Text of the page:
Shannon Butler was born and raised in rural northern British Columbia. Spending countless hours outside in nature on her families' farm, she cultivated an eye for beauty in the overlooked and unturned, and the vast space of the prairie fields allowed her imagination to grow large and unruly . Even at a young age she collected bones and bits of every swamp plant or rusted out machine part she could get her hands on, she also noticed the nuances in each cows' face and started drawing cows before anything else. She learnt from her father who was a carpenter that anything can be made if you draw it and plan it out first, and that work ethic and being self-motivated is key to living an authentic life. Always knowing that all she wanted to be was an artist she discovered Ceramics at Art School and went on to receive the Board of Govenors Award and graduate with a BFA in clay (with distinction) from the Alberta College of Art and Design in 2006. From there she took a leap of faith and on her own started a business named "kilnhouse studio" in her hometown Fort St. John. She lived illegally in the studio for the first 4 years so that she could pay her rent. And this is where she has been ever since, making work Mon-Fri and selling to the public each Saturday for the past 8 years until very recently when she made the move to her home studio which will now become the haven for an Etsy store! Allowing (by much request) her work to be sold across Canada and/or the world. She has taking part in shows across BC and Alberta, most recently "Buffalo Rose" at the Craft Gallery of British Columbia last summer. She is insatiable in her need to create 6 days a week, but enjoys her poodle Pearl, her husband Lee, and their huge backyard garden on her off time.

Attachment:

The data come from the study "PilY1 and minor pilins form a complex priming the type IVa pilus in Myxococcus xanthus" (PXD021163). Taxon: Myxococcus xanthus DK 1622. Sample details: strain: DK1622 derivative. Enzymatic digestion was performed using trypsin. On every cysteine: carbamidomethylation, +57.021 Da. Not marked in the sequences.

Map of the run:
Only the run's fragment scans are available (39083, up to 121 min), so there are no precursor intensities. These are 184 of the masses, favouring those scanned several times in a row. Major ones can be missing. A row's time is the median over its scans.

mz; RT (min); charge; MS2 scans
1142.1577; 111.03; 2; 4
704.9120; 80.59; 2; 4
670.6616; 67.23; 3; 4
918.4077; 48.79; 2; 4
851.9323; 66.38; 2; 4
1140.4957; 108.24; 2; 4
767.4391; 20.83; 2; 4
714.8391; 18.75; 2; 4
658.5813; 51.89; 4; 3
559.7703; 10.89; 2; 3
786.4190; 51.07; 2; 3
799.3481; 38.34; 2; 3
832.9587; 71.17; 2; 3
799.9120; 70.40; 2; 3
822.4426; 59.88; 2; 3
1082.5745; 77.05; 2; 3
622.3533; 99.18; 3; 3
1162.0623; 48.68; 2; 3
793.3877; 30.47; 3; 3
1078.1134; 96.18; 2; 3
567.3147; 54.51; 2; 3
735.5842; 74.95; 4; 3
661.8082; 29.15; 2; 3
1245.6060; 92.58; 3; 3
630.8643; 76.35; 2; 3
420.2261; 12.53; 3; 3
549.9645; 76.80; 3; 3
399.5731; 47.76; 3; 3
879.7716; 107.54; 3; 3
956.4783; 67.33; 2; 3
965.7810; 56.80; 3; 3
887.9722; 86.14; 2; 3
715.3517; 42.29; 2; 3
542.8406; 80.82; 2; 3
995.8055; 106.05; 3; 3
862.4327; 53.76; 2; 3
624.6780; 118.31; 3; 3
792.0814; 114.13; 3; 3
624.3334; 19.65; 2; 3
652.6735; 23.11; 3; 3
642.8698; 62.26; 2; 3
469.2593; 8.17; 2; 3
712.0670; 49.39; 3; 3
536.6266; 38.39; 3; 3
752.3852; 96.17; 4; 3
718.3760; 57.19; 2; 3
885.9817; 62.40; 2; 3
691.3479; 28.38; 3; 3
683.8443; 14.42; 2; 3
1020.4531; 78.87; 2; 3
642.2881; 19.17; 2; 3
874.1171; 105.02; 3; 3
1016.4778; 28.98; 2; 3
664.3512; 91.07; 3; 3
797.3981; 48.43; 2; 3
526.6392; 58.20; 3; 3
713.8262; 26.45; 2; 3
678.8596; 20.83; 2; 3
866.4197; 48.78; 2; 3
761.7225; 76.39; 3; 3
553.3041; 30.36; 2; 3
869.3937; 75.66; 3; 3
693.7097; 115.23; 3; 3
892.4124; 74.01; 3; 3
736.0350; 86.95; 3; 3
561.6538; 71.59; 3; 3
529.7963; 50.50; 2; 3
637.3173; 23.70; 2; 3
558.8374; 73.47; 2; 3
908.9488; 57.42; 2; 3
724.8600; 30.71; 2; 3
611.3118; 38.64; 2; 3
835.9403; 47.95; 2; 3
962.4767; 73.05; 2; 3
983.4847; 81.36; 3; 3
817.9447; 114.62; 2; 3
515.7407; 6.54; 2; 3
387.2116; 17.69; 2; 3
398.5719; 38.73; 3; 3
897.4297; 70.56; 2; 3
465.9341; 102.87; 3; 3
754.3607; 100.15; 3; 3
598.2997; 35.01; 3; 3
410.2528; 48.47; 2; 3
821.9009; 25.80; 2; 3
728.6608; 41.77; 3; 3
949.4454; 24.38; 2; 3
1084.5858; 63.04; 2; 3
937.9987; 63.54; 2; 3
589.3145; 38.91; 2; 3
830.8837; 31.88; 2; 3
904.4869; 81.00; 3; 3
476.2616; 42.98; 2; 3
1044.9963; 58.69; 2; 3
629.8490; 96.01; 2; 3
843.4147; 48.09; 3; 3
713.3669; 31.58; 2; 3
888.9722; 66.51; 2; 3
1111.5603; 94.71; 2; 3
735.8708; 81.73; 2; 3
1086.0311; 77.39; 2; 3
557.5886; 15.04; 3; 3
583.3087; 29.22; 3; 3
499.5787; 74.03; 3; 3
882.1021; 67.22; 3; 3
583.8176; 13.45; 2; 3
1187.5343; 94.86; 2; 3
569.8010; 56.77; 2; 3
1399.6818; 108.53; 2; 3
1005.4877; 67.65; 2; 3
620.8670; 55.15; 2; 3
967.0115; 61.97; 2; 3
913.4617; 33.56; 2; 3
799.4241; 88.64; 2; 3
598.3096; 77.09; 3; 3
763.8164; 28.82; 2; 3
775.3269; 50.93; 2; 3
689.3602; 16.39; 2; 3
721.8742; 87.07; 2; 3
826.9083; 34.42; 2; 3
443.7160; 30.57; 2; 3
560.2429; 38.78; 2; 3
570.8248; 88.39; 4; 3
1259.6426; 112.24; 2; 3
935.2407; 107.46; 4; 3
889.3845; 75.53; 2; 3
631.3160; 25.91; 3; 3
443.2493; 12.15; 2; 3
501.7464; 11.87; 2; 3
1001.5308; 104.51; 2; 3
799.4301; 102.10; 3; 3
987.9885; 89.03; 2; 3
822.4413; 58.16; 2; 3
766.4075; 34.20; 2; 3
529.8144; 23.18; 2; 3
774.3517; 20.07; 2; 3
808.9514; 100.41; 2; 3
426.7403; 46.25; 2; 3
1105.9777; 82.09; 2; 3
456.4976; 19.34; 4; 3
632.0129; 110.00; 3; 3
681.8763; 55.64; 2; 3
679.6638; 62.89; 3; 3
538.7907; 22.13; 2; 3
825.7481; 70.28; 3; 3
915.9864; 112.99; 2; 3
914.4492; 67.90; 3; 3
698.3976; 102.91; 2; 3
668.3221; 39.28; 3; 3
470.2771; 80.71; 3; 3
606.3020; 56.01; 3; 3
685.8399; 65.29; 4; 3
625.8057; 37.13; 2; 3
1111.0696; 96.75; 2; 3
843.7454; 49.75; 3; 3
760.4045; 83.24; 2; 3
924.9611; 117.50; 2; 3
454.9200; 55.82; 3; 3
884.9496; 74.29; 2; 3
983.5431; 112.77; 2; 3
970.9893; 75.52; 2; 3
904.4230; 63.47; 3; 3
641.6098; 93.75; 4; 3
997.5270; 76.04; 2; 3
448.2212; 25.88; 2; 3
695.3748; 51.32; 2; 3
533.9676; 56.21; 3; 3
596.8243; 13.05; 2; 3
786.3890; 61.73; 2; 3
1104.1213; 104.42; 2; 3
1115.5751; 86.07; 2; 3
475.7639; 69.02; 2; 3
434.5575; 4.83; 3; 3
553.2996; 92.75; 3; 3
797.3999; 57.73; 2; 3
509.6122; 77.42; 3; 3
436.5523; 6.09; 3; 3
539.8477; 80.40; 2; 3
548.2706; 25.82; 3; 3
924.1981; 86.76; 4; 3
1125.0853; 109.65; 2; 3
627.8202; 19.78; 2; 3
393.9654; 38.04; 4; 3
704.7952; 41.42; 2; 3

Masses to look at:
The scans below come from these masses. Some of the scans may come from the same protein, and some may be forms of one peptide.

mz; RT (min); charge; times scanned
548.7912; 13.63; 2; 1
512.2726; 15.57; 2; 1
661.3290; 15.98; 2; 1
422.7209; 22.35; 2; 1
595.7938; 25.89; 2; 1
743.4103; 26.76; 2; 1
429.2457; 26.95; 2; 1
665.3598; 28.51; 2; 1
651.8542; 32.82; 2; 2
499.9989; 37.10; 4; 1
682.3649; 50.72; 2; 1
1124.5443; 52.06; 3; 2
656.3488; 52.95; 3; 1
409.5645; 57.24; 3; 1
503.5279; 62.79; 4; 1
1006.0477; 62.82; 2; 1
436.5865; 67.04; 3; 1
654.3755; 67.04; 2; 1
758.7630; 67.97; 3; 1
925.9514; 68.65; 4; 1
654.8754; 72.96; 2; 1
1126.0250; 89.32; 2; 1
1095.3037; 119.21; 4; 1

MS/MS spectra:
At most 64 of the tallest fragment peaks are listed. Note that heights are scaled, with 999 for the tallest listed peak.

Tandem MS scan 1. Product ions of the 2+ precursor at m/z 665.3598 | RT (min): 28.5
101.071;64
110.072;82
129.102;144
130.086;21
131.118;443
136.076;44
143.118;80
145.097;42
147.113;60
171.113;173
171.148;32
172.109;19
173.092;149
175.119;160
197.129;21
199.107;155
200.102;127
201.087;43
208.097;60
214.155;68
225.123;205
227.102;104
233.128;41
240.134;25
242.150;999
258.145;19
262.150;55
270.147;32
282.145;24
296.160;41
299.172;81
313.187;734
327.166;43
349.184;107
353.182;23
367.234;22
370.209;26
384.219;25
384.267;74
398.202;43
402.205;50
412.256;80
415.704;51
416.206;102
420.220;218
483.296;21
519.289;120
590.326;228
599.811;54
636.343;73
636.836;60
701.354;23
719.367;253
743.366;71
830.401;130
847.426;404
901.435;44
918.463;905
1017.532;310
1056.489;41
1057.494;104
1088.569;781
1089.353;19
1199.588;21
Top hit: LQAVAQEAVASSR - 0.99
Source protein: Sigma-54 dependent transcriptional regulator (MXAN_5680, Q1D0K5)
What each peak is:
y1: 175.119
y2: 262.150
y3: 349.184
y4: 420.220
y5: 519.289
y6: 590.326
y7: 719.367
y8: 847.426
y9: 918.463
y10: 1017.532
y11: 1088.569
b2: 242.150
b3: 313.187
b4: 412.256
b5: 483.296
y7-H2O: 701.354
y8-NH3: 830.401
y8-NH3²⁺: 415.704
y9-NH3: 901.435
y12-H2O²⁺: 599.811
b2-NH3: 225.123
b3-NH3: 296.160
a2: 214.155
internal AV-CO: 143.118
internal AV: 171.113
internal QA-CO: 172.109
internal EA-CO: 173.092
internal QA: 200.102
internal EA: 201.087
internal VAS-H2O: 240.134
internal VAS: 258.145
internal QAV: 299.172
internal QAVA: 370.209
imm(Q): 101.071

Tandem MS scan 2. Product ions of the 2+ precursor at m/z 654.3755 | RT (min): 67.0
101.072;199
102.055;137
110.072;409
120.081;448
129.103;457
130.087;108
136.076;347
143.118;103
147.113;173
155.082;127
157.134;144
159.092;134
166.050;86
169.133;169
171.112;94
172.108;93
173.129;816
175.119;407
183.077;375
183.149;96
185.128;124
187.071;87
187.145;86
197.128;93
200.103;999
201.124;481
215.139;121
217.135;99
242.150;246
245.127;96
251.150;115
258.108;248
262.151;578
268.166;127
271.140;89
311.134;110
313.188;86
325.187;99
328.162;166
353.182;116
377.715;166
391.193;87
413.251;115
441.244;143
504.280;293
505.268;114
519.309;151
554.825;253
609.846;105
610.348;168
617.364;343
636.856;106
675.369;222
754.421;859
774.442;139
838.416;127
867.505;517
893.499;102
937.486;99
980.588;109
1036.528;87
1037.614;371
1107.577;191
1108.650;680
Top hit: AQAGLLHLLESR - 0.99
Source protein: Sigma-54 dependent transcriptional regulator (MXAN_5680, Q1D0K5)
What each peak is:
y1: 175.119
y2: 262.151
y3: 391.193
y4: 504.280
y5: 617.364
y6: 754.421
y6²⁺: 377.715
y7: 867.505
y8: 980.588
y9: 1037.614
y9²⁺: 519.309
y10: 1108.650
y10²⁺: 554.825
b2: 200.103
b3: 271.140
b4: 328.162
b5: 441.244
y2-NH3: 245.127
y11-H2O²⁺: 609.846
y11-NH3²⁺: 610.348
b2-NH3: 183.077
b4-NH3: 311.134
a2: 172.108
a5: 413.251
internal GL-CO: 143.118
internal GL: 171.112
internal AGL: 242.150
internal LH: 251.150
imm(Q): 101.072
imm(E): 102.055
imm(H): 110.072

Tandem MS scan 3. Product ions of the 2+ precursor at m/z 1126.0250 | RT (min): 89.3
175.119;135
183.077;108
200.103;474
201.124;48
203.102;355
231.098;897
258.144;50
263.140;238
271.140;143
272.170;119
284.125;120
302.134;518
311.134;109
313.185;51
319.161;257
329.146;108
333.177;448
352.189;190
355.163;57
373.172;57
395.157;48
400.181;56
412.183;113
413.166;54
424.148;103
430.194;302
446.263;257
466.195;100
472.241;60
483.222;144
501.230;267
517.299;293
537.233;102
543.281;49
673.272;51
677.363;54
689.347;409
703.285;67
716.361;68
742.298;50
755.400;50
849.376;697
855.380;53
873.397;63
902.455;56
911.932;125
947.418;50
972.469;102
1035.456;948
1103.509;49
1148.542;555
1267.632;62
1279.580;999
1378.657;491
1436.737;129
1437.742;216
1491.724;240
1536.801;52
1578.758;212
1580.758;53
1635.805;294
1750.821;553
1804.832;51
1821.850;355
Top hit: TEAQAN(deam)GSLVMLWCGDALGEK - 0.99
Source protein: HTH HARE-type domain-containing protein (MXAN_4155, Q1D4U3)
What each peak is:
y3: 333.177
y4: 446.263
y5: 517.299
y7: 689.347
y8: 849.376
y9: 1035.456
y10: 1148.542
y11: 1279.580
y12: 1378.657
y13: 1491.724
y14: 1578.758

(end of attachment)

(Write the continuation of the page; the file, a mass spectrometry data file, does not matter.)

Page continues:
I focus on small batch one of a kind Ceramics and mixed media sculptures. Most recently in my work, I've begun to marry both my northern cultural influences and pop cultural ones. I love to juxtapose imagery from my upbringing (aka bison skulls) against that of textures that appeal to me in fashion and design (aka eyelash lace and wild roses), and colors that you wouldn't expect to see together to create a layered and uncommon beauty, one that is authentic to my perspective, and that is both tactile and visual. I aim to make mugs, utensil holders, and other useful objects for the home which both stand alone as a art piece and are totally user friendly, and at the same time create wall pieces which are both masculine and feminine aiming towards a rustic beauty. I do this by juxtaposing glossy glaze against that of a matte stained surface and I also use a technique called cuenca seca which originated from Art Nouveau tile making to carve original drawings into plaster which are then transferred as a relief to the buff cone 6 clay that I am using. These relief drawings are then set against vintage lace circa 1920 which is stained to exploit the surface texture, and in the the final stages painstakingly highlighted with glaze. My work is deeply personal and inspired and I love to create.